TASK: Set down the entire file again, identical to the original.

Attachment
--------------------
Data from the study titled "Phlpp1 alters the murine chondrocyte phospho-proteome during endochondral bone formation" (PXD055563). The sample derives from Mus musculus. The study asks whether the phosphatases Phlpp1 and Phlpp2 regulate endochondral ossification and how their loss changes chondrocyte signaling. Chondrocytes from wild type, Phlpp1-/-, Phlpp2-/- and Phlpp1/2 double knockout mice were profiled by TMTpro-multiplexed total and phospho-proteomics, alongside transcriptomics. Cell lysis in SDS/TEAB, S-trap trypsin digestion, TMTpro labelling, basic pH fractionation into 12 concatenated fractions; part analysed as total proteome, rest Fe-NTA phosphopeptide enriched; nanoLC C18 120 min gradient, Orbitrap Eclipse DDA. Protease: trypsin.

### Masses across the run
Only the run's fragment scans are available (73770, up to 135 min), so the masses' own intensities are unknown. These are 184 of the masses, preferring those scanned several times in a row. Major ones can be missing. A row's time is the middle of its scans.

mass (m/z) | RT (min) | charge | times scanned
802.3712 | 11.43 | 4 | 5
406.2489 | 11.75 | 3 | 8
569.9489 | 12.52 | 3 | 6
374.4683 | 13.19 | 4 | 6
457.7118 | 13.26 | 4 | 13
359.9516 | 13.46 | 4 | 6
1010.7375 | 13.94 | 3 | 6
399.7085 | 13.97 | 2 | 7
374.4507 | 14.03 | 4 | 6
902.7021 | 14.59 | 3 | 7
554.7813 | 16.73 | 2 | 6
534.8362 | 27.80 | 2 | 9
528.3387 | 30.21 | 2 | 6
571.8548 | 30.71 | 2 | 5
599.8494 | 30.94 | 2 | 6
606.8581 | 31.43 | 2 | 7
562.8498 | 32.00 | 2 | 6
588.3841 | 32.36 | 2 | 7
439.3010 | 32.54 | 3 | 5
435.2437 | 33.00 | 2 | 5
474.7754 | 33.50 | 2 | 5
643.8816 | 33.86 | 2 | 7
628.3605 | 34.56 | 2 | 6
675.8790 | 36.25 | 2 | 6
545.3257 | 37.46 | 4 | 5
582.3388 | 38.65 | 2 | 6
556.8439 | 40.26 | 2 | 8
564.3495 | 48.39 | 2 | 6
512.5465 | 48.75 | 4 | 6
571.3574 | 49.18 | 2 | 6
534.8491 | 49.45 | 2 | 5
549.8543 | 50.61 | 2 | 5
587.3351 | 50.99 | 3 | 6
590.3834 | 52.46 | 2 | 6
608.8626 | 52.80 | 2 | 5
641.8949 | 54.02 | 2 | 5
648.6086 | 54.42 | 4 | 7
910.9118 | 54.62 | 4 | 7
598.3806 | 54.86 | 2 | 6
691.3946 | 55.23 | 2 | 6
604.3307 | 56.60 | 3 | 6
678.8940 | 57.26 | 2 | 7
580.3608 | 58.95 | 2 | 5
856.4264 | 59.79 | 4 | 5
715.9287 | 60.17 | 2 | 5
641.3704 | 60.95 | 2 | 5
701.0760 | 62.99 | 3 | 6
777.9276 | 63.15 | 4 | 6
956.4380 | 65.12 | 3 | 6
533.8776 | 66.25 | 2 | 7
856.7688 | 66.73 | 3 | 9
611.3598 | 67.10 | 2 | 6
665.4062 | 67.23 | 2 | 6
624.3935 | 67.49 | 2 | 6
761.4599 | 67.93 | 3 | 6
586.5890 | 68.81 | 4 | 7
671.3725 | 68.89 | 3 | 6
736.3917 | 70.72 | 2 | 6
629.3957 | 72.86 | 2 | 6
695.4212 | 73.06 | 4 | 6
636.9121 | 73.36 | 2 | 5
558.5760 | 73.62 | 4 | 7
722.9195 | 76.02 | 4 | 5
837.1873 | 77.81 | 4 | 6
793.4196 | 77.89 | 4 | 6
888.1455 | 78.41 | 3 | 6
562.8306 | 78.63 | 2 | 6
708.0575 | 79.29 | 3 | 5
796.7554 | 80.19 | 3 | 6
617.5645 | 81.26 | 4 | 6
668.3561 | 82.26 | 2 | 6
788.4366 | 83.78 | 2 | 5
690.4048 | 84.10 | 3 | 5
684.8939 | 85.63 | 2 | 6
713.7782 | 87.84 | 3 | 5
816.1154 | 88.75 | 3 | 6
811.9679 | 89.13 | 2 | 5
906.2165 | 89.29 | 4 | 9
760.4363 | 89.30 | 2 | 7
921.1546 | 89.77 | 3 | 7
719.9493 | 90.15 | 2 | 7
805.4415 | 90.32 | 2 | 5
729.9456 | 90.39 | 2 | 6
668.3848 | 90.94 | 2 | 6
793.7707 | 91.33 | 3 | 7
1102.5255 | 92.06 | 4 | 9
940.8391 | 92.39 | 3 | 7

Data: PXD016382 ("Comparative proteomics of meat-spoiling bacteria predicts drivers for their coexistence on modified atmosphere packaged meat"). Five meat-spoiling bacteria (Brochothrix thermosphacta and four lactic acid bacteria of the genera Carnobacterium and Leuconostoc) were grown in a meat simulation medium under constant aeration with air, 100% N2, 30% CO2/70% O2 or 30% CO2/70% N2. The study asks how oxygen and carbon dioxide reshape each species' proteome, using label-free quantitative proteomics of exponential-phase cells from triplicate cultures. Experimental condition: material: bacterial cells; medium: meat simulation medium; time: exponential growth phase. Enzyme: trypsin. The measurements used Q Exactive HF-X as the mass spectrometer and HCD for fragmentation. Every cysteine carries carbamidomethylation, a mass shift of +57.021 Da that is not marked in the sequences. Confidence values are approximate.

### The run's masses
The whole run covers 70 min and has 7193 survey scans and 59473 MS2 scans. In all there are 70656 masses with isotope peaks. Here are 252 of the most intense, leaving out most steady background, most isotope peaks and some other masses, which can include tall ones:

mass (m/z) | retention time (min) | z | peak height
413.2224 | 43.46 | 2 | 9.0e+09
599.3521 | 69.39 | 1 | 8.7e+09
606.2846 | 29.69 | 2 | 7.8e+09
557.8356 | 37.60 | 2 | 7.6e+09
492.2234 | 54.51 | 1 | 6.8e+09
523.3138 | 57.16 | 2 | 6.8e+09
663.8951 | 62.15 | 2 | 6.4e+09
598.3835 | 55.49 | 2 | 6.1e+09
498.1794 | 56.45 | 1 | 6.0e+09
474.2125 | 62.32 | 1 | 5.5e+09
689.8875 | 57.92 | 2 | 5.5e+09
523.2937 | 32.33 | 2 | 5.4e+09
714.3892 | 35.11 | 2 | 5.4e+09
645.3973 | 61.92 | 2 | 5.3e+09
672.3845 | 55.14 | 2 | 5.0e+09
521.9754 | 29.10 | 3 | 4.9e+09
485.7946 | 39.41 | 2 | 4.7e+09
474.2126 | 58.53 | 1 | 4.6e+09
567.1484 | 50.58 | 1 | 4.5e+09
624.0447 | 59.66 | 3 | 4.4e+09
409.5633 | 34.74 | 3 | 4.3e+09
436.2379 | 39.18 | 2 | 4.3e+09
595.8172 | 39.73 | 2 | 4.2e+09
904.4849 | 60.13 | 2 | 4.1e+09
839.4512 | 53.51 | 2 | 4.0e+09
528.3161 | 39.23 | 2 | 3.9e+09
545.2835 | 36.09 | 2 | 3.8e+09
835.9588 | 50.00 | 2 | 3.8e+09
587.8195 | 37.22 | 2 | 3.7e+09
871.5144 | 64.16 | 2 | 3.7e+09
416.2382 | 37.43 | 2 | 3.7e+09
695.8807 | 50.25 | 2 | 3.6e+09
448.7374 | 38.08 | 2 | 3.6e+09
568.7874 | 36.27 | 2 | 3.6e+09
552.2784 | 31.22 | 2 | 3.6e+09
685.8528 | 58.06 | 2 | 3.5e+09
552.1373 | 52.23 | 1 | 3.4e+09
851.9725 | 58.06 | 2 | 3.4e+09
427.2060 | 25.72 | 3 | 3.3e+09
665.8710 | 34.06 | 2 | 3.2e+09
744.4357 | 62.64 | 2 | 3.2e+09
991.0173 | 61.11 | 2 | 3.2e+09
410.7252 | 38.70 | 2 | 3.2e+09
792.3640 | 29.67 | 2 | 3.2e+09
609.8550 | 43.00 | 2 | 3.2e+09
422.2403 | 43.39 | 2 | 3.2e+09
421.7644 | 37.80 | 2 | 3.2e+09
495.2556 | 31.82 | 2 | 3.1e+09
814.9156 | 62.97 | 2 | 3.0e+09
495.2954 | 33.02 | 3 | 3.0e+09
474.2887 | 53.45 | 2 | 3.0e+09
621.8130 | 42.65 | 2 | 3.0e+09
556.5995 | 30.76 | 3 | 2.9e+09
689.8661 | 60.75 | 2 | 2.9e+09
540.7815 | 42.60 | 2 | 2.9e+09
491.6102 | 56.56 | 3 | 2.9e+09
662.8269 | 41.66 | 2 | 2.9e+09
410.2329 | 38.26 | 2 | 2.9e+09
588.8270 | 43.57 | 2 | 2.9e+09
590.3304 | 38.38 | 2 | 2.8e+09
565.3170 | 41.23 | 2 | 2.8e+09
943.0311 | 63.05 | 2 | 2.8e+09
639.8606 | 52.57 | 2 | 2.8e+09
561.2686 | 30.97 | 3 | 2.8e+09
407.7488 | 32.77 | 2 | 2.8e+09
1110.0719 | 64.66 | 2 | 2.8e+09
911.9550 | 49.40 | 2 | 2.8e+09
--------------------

Data from the study titled "Phlpp1 alters the murine chondrocyte phospho-proteome during endochondral bone formation" (PXD055563). The sample derives from Mus musculus. The study asks whether the phosphatases Phlpp1 and Phlpp2 regulate endochondral ossification and how their loss changes chondrocyte signaling. Chondrocytes from wild type, Phlpp1-/-, Phlpp2-/- and Phlpp1/2 double knockout mice were profiled by TMTpro-multiplexed total and phospho-proteomics, alongside transcriptomics. Cell lysis in SDS/TEAB, S-trap trypsin digestion, TMTpro labelling, basic pH fractionation into 12 concatenated fractions; part analysed as total proteome, rest Fe-NTA phosphopeptide enriched; nanoLC C18 120 min gradient, Orbitrap Eclipse DDA. Protease: trypsin.

### Masses across the run
Only the run's fragment scans are available (73770, up to 135 min), so the masses' own intensities are unknown. These are 184 of the masses, preferring those scanned several times in a row. Major ones can be missing. A row's time is the middle of its scans.

mass (m/z) | RT (min) | charge | times scanned
802.3712 | 11.43 | 4 | 5
406.2489 | 11.75 | 3 | 8
569.9489 | 12.52 | 3 | 6
374.4683 | 13.19 | 4 | 6
457.7118 | 13.26 | 4 | 13
359.9516 | 13.46 | 4 | 6
1010.7375 | 13.94 | 3 | 6
399.7085 | 13.97 | 2 | 7
374.4507 | 14.03 | 4 | 6
902.7021 | 14.59 | 3 | 7
554.7813 | 16.73 | 2 | 6
534.8362 | 27.80 | 2 | 9
528.3387 | 30.21 | 2 | 6
571.8548 | 30.71 | 2 | 5
599.8494 | 30.94 | 2 | 6
606.8581 | 31.43 | 2 | 7
562.8498 | 32.00 | 2 | 6
588.3841 | 32.36 | 2 | 7
439.3010 | 32.54 | 3 | 5
435.2437 | 33.00 | 2 | 5
474.7754 | 33.50 | 2 | 5
643.8816 | 33.86 | 2 | 7
628.3605 | 34.56 | 2 | 6
675.8790 | 36.25 | 2 | 6
545.3257 | 37.46 | 4 | 5
582.3388 | 38.65 | 2 | 6
556.8439 | 40.26 | 2 | 8
564.3495 | 48.39 | 2 | 6
512.5465 | 48.75 | 4 | 6
571.3574 | 49.18 | 2 | 6
534.8491 | 49.45 | 2 | 5
549.8543 | 50.61 | 2 | 5
587.3351 | 50.99 | 3 | 6
590.3834 | 52.46 | 2 | 6
608.8626 | 52.80 | 2 | 5
641.8949 | 54.02 | 2 | 5
648.6086 | 54.42 | 4 | 7
910.9118 | 54.62 | 4 | 7
598.3806 | 54.86 | 2 | 6
691.3946 | 55.23 | 2 | 6
604.3307 | 56.60 | 3 | 6
678.8940 | 57.26 | 2 | 7
580.3608 | 58.95 | 2 | 5
856.4264 | 59.79 | 4 | 5
715.9287 | 60.17 | 2 | 5
641.3704 | 60.95 | 2 | 5
701.0760 | 62.99 | 3 | 6
777.9276 | 63.15 | 4 | 6
956.4380 | 65.12 | 3 | 6
533.8776 | 66.25 | 2 | 7
856.7688 | 66.73 | 3 | 9
611.3598 | 67.10 | 2 | 6
665.4062 | 67.23 | 2 | 6
624.3935 | 67.49 | 2 | 6
761.4599 | 67.93 | 3 | 6
586.5890 | 68.81 | 4 | 7
671.3725 | 68.89 | 3 | 6
736.3917 | 70.72 | 2 | 6
629.3957 | 72.86 | 2 | 6
695.4212 | 73.06 | 4 | 6
636.9121 | 73.36 | 2 | 5
558.5760 | 73.62 | 4 | 7
722.9195 | 76.02 | 4 | 5
837.1873 | 77.81 | 4 | 6
793.4196 | 77.89 | 4 | 6
888.1455 | 78.41 | 3 | 6
562.8306 | 78.63 | 2 | 6
708.0575 | 79.29 | 3 | 5
796.7554 | 80.19 | 3 | 6
617.5645 | 81.26 | 4 | 6
668.3561 | 82.26 | 2 | 6
788.4366 | 83.78 | 2 | 5
690.4048 | 84.10 | 3 | 5
684.8939 | 85.63 | 2 | 6
713.7782 | 87.84 | 3 | 5
816.1154 | 88.75 | 3 | 6
811.9679 | 89.13 | 2 | 5
906.2165 | 89.29 | 4 | 9
760.4363 | 89.30 | 2 | 7
921.1546 | 89.77 | 3 | 7
719.9493 | 90.15 | 2 | 7
805.4415 | 90.32 | 2 | 5
729.9456 | 90.39 | 2 | 6
668.3848 | 90.94 | 2 | 6
793.7707 | 91.33 | 3 | 7
1102.5255 | 92.06 | 4 | 9
940.8391 | 92.39 | 3 | 7

Data: PXD016382 ("Comparative proteomics of meat-spoiling bacteria predicts drivers for their coexistence on modified atmosphere packaged meat"). Five meat-spoiling bacteria (Brochothrix thermosphacta and four lactic acid bacteria of the genera Carnobacterium and Leuconostoc) were grown in a meat simulation medium under constant aeration with air, 100% N2, 30% CO2/70% O2 or 30% CO2/70% N2. The study asks how oxygen and carbon dioxide reshape each species' proteome, using label-free quantitative proteomics of exponential-phase cells from triplicate cultures. Experimental condition: material: bacterial cells; medium: meat simulation medium; time: exponential growth phase. Enzyme: trypsin. The measurements used Q Exactive HF-X as the mass spectrometer and HCD for fragmentation. Every cysteine carries carbamidomethylation, a mass shift of +57.021 Da that is not marked in the sequences. Confidence values are approximate.

### The run's masses
The whole run covers 70 min and has 7193 survey scans and 59473 MS2 scans. In all there are 70656 masses with isotope peaks. Here are 252 of the most intense, leaving out most steady background, most isotope peaks and some other masses, which can include tall ones:

mass (m/z) | retention time (min) | z | peak height
413.2224 | 43.46 | 2 | 9.0e+09
599.3521 | 69.39 | 1 | 8.7e+09
606.2846 | 29.69 | 2 | 7.8e+09
557.8356 | 37.60 | 2 | 7.6e+09
492.2234 | 54.51 | 1 | 6.8e+09
523.3138 | 57.16 | 2 | 6.8e+09
663.8951 | 62.15 | 2 | 6.4e+09
598.3835 | 55.49 | 2 | 6.1e+09
498.1794 | 56.45 | 1 | 6.0e+09
474.2125 | 62.32 | 1 | 5.5e+09
689.8875 | 57.92 | 2 | 5.5e+09
523.2937 | 32.33 | 2 | 5.4e+09
714.3892 | 35.11 | 2 | 5.4e+09
645.3973 | 61.92 | 2 | 5.3e+09
672.3845 | 55.14 | 2 | 5.0e+09
521.9754 | 29.10 | 3 | 4.9e+09
485.7946 | 39.41 | 2 | 4.7e+09
474.2126 | 58.53 | 1 | 4.6e+09
567.1484 | 50.58 | 1 | 4.5e+09
624.0447 | 59.66 | 3 | 4.4e+09
409.5633 | 34.74 | 3 | 4.3e+09
436.2379 | 39.18 | 2 | 4.3e+09
595.8172 | 39.73 | 2 | 4.2e+09
904.4849 | 60.13 | 2 | 4.1e+09
839.4512 | 53.51 | 2 | 4.0e+09
528.3161 | 39.23 | 2 | 3.9e+09
545.2835 | 36.09 | 2 | 3.8e+09
835.9588 | 50.00 | 2 | 3.8e+09
587.8195 | 37.22 | 2 | 3.7e+09
871.5144 | 64.16 | 2 | 3.7e+09
416.2382 | 37.43 | 2 | 3.7e+09
695.8807 | 50.25 | 2 | 3.6e+09
448.7374 | 38.08 | 2 | 3.6e+09
568.7874 | 36.27 | 2 | 3.6e+09
552.2784 | 31.22 | 2 | 3.6e+09
685.8528 | 58.06 | 2 | 3.5e+09
552.1373 | 52.23 | 1 | 3.4e+09
851.9725 | 58.06 | 2 | 3.4e+09
427.2060 | 25.72 | 3 | 3.3e+09
665.8710 | 34.06 | 2 | 3.2e+09
744.4357 | 62.64 | 2 | 3.2e+09
991.0173 | 61.11 | 2 | 3.2e+09
410.7252 | 38.70 | 2 | 3.2e+09
792.3640 | 29.67 | 2 | 3.2e+09
609.8550 | 43.00 | 2 | 3.2e+09
422.2403 | 43.39 | 2 | 3.2e+09
421.7644 | 37.80 | 2 | 3.2e+09
495.2556 | 31.82 | 2 | 3.1e+09
814.9156 | 62.97 | 2 | 3.0e+09
495.2954 | 33.02 | 3 | 3.0e+09
474.2887 | 53.45 | 2 | 3.0e+09
621.8130 | 42.65 | 2 | 3.0e+09
556.5995 | 30.76 | 3 | 2.9e+09
689.8661 | 60.75 | 2 | 2.9e+09
540.7815 | 42.60 | 2 | 2.9e+09
491.6102 | 56.56 | 3 | 2.9e+09
662.8269 | 41.66 | 2 | 2.9e+09
410.2329 | 38.26 | 2 | 2.9e+09
588.8270 | 43.57 | 2 | 2.9e+09
590.3304 | 38.38 | 2 | 2.8e+09
565.3170 | 41.23 | 2 | 2.8e+09
943.0311 | 63.05 | 2 | 2.8e+09
639.8606 | 52.57 | 2 | 2.8e+09
561.2686 | 30.97 | 3 | 2.8e+09
407.7488 | 32.77 | 2 | 2.8e+09
1110.0719 | 64.66 | 2 | 2.8e+09
911.9550 | 49.40 | 2 | 2.8e+09